Elliott: Time for West Virginia to Make a Move
Wouldn’t it have been fun to have been a fly on the wall at last Sunday’s meeting of Big East Conference leadership and its member presidents?
It would have had to have been entertaining to watch those distinguished ladies and gentlemen keep one eye on the topic and the other on the door.
It was there that league commissioner John Marinatto was told by school officials – including those from Texas Christian University – to aggressively pursue expansion. TCU president Victor J. Boschini Jr. went so far as to assure the commish his school was committed to the league (for at least four more days). They also discussed increasing the Big East’s exit fee, currently at $5 million, to give existing members, and potential newcomers, a sense of stability.
TCU officials thought it was so funny, they decided to leave the Big East for the Big 12 on Thursday, further pushing the tattered remains of the league’s football conference into dire straits, while continuing to hammer home the fact that the word commitment means absolutely nothing in major college athletics.
When Pitt and Syracuse announced they were bolting for the ACC a three weeks ago, TCU officials were plenty upset. ”What did we get ourselves into?” was the thought. Don’t worry, it wasn’t anything a big check couldn’t get them out of, chump change for the Horned Frogs now that they’ve aligned themselves with a revenue-sharing Big 12 that is a lot closer to Fort Worth, Texas, than it is to Storrs, Conn.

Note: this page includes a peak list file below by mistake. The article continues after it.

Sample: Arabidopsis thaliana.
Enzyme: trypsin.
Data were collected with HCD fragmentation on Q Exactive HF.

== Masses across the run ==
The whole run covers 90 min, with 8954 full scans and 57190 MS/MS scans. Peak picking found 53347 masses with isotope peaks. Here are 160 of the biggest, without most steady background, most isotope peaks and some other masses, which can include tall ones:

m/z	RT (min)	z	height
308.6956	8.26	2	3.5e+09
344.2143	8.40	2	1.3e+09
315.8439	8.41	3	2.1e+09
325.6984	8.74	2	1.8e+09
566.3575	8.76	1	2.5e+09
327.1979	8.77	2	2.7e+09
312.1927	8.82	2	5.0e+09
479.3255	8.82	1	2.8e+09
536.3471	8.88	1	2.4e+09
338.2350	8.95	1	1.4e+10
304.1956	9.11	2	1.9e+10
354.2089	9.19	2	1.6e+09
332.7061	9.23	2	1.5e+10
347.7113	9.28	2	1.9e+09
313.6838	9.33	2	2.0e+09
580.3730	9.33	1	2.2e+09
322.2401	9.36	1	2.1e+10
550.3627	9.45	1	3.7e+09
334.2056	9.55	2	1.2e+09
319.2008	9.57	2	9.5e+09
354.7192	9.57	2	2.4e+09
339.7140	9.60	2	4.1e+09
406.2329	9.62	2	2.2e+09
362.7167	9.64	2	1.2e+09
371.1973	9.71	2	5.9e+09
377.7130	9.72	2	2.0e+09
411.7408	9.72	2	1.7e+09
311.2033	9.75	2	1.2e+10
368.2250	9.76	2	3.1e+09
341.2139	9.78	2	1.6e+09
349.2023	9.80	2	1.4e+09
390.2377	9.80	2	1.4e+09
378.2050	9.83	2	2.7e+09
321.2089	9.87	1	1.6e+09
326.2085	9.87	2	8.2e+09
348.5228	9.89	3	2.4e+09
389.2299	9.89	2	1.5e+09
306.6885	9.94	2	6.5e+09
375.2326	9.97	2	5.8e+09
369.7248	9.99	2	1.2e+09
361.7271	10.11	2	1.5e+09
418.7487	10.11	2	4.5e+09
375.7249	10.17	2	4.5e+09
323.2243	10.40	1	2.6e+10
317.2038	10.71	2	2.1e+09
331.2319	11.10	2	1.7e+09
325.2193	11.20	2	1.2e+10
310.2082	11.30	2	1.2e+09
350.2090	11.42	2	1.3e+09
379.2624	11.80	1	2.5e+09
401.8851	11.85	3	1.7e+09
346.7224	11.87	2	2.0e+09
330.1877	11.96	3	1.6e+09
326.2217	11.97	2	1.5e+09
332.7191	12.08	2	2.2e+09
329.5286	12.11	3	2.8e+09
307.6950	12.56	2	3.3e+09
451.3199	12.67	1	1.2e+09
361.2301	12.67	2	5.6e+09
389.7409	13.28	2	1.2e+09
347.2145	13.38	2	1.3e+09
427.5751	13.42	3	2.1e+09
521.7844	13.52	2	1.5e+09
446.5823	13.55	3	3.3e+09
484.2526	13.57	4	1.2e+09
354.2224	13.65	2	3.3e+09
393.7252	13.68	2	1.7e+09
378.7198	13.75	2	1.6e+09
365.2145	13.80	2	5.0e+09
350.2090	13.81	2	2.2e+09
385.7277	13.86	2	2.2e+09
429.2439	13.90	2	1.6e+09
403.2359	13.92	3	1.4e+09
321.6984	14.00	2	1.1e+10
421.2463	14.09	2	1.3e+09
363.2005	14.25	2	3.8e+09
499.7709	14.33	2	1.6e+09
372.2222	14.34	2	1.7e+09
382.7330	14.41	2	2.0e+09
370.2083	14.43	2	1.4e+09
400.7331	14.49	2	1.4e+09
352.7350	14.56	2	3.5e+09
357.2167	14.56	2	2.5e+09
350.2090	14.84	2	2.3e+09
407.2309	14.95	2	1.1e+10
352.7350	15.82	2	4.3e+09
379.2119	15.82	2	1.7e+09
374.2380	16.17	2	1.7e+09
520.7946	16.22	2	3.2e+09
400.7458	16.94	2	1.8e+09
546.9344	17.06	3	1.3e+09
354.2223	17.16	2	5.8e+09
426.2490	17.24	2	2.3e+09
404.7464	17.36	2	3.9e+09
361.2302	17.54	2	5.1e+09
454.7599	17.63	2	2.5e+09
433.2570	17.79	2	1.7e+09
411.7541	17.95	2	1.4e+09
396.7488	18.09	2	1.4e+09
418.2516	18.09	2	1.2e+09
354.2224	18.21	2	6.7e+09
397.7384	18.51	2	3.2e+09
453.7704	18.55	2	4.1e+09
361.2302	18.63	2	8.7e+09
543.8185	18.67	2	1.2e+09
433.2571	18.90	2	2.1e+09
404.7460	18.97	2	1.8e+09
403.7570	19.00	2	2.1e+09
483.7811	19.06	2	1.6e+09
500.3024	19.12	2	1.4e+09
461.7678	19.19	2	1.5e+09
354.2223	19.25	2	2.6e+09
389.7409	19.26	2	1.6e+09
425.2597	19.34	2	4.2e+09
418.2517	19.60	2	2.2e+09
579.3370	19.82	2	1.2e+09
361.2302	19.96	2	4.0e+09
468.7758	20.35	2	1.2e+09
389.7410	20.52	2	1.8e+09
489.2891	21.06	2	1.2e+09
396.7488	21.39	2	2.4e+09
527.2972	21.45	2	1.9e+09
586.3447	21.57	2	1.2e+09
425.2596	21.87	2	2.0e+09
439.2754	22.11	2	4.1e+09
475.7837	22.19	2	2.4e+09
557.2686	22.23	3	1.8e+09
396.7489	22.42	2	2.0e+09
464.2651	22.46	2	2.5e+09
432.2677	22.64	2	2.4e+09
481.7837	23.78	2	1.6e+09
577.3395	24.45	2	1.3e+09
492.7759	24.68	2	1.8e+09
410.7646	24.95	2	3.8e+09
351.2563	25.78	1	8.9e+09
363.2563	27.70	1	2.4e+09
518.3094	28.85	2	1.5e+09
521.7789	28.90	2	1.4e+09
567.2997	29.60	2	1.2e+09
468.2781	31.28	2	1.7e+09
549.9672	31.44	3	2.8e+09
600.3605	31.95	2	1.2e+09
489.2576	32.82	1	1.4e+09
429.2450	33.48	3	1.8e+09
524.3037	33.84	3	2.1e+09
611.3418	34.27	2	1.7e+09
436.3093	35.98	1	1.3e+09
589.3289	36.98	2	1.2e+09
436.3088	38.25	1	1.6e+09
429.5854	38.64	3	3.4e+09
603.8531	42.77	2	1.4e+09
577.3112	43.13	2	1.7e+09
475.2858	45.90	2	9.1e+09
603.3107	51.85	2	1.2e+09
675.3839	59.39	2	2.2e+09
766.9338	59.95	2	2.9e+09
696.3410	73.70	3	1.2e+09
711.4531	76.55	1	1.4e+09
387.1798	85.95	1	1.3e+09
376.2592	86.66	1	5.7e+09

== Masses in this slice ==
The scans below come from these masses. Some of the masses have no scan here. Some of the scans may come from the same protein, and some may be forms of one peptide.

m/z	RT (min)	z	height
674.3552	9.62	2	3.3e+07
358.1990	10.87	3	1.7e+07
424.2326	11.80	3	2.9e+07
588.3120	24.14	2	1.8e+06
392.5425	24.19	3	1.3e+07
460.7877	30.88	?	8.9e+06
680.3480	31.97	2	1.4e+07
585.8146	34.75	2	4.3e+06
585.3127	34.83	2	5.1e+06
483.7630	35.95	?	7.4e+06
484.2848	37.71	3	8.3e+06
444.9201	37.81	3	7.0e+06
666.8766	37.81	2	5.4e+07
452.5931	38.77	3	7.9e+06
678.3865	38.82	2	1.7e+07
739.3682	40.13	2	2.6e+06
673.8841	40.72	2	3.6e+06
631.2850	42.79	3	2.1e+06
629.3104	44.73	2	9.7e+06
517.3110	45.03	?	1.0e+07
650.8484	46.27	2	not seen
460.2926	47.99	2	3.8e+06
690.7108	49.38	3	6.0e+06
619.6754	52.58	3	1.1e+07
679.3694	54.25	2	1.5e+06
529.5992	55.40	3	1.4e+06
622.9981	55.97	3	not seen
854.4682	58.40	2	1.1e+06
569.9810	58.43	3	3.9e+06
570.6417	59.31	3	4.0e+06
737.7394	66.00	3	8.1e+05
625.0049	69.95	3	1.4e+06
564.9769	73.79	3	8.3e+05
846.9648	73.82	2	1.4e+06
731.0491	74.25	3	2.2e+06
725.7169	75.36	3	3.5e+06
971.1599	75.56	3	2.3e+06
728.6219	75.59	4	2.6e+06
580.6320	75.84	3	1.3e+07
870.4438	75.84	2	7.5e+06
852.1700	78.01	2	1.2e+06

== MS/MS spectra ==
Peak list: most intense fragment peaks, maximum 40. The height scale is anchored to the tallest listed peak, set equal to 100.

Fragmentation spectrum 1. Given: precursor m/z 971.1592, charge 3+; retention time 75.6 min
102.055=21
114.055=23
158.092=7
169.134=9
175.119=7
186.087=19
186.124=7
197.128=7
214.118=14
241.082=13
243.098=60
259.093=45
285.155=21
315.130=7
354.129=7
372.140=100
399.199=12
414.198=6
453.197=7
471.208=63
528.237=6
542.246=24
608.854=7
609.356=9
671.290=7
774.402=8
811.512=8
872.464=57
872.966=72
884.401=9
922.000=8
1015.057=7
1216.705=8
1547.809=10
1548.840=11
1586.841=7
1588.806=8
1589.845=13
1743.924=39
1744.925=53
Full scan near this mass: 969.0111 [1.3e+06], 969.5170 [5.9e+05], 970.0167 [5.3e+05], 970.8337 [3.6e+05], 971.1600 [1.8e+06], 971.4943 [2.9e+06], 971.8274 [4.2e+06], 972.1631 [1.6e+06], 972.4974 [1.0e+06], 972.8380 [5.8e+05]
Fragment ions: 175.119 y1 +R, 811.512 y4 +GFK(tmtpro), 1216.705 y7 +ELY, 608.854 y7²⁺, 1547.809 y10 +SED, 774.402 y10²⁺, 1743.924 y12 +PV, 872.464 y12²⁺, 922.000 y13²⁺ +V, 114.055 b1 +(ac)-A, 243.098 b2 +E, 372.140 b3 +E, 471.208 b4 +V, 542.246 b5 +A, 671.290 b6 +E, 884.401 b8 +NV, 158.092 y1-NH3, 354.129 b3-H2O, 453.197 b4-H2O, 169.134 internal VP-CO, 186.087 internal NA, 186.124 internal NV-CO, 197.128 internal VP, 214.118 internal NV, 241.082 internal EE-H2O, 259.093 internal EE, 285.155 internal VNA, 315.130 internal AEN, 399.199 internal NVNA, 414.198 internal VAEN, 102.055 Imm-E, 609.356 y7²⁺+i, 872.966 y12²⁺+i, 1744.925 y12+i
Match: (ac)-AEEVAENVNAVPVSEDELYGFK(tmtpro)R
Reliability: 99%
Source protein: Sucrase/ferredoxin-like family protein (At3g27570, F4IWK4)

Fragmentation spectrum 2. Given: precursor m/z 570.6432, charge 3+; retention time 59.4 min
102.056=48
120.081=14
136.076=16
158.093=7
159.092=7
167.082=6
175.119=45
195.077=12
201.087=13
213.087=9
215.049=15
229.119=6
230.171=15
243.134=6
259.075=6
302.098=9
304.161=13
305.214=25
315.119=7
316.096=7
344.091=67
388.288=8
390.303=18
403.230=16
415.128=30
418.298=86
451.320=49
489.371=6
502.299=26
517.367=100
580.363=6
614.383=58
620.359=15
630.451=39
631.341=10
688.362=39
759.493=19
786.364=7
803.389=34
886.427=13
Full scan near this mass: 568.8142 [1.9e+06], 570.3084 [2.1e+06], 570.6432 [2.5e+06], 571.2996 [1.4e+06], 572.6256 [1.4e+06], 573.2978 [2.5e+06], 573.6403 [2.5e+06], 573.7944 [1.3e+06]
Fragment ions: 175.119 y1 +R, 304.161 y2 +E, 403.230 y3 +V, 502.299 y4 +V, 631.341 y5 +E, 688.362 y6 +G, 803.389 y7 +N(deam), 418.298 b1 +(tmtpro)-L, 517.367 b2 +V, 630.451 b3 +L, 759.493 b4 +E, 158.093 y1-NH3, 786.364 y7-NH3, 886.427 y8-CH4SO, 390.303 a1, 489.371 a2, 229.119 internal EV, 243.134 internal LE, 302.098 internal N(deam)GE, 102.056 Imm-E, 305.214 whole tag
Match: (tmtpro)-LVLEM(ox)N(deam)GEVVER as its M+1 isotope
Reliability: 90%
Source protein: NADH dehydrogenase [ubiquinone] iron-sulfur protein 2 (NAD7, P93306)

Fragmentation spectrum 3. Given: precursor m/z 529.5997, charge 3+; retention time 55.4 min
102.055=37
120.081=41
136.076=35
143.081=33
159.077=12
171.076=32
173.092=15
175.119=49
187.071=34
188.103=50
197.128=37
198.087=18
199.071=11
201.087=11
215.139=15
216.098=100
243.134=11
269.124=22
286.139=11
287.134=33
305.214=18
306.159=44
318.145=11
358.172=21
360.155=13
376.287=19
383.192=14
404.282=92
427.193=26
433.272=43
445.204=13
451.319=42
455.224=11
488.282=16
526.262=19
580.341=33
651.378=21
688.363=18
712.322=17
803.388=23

At the moment, the Big East is looking at a six-team football conference next season. You have to have seven to even be considered for automatic BCS qualification. There’s talk of East Carolina, Air Force, Navy, Temple, and Central Florida as possible replacements, and Villanova moving up the the FBS level in football.
If any or all of that happens, it would still be an upset if the league were able to maintain its automatic BCS bid. This is the second time in less than a decade the Big East has been raided by other conferences. It’s getting to the point of unsustainable.
Despite a billion rumors that have West Virginia going to the SEC as early as two months ago, school officials have said nothing. You’d think that by participating in those Big East meetings, where again, the idea was supposed to be unity, WVU officials were leaning toward rebuilding the league’s football mess and staying in a men’s basketball conference that, despite the loss of a pair of Top-15 programs, remains among the best in the land.
They can’t possibly still be considering that.
Remember West Virginia athletics director Oliver Luck’s promise – ”No matter how the college athletic landscape changes, there is no doubt WVU is and will remain a national player?”
That can’t possibly happen in this Big East.
It seems only a matter of time before the Mountaineers start begging someone else to take them, if they haven’t already. It’s time to look out for No. 1 – or get left behind.
The WVU men’s and women’s basketball programs will tip off the 2011-12 season with Mountaineer Madness on Friday at the Coliseum.
The doors will open at 6:30 p.m. with the on-court portion of the program to start at 7:30 p.m. Admission is free and open to the public.
Women’s coach Mike Carey and men’s coach Bob Huggins will each address the crowd, the players will be introduced along with the raising of NCAA Tournament banners. The men’s team will compete in a slam dunk contest and scrimmage. The event will conclude with a one-hour autograph session, with all players and coaches available on the court.
The women’s team officially opened practice Sunday, while the men’s team will begin practice Saturday, Oct. 15.
Jim Elliott can be reached via e-mail at: email@example.com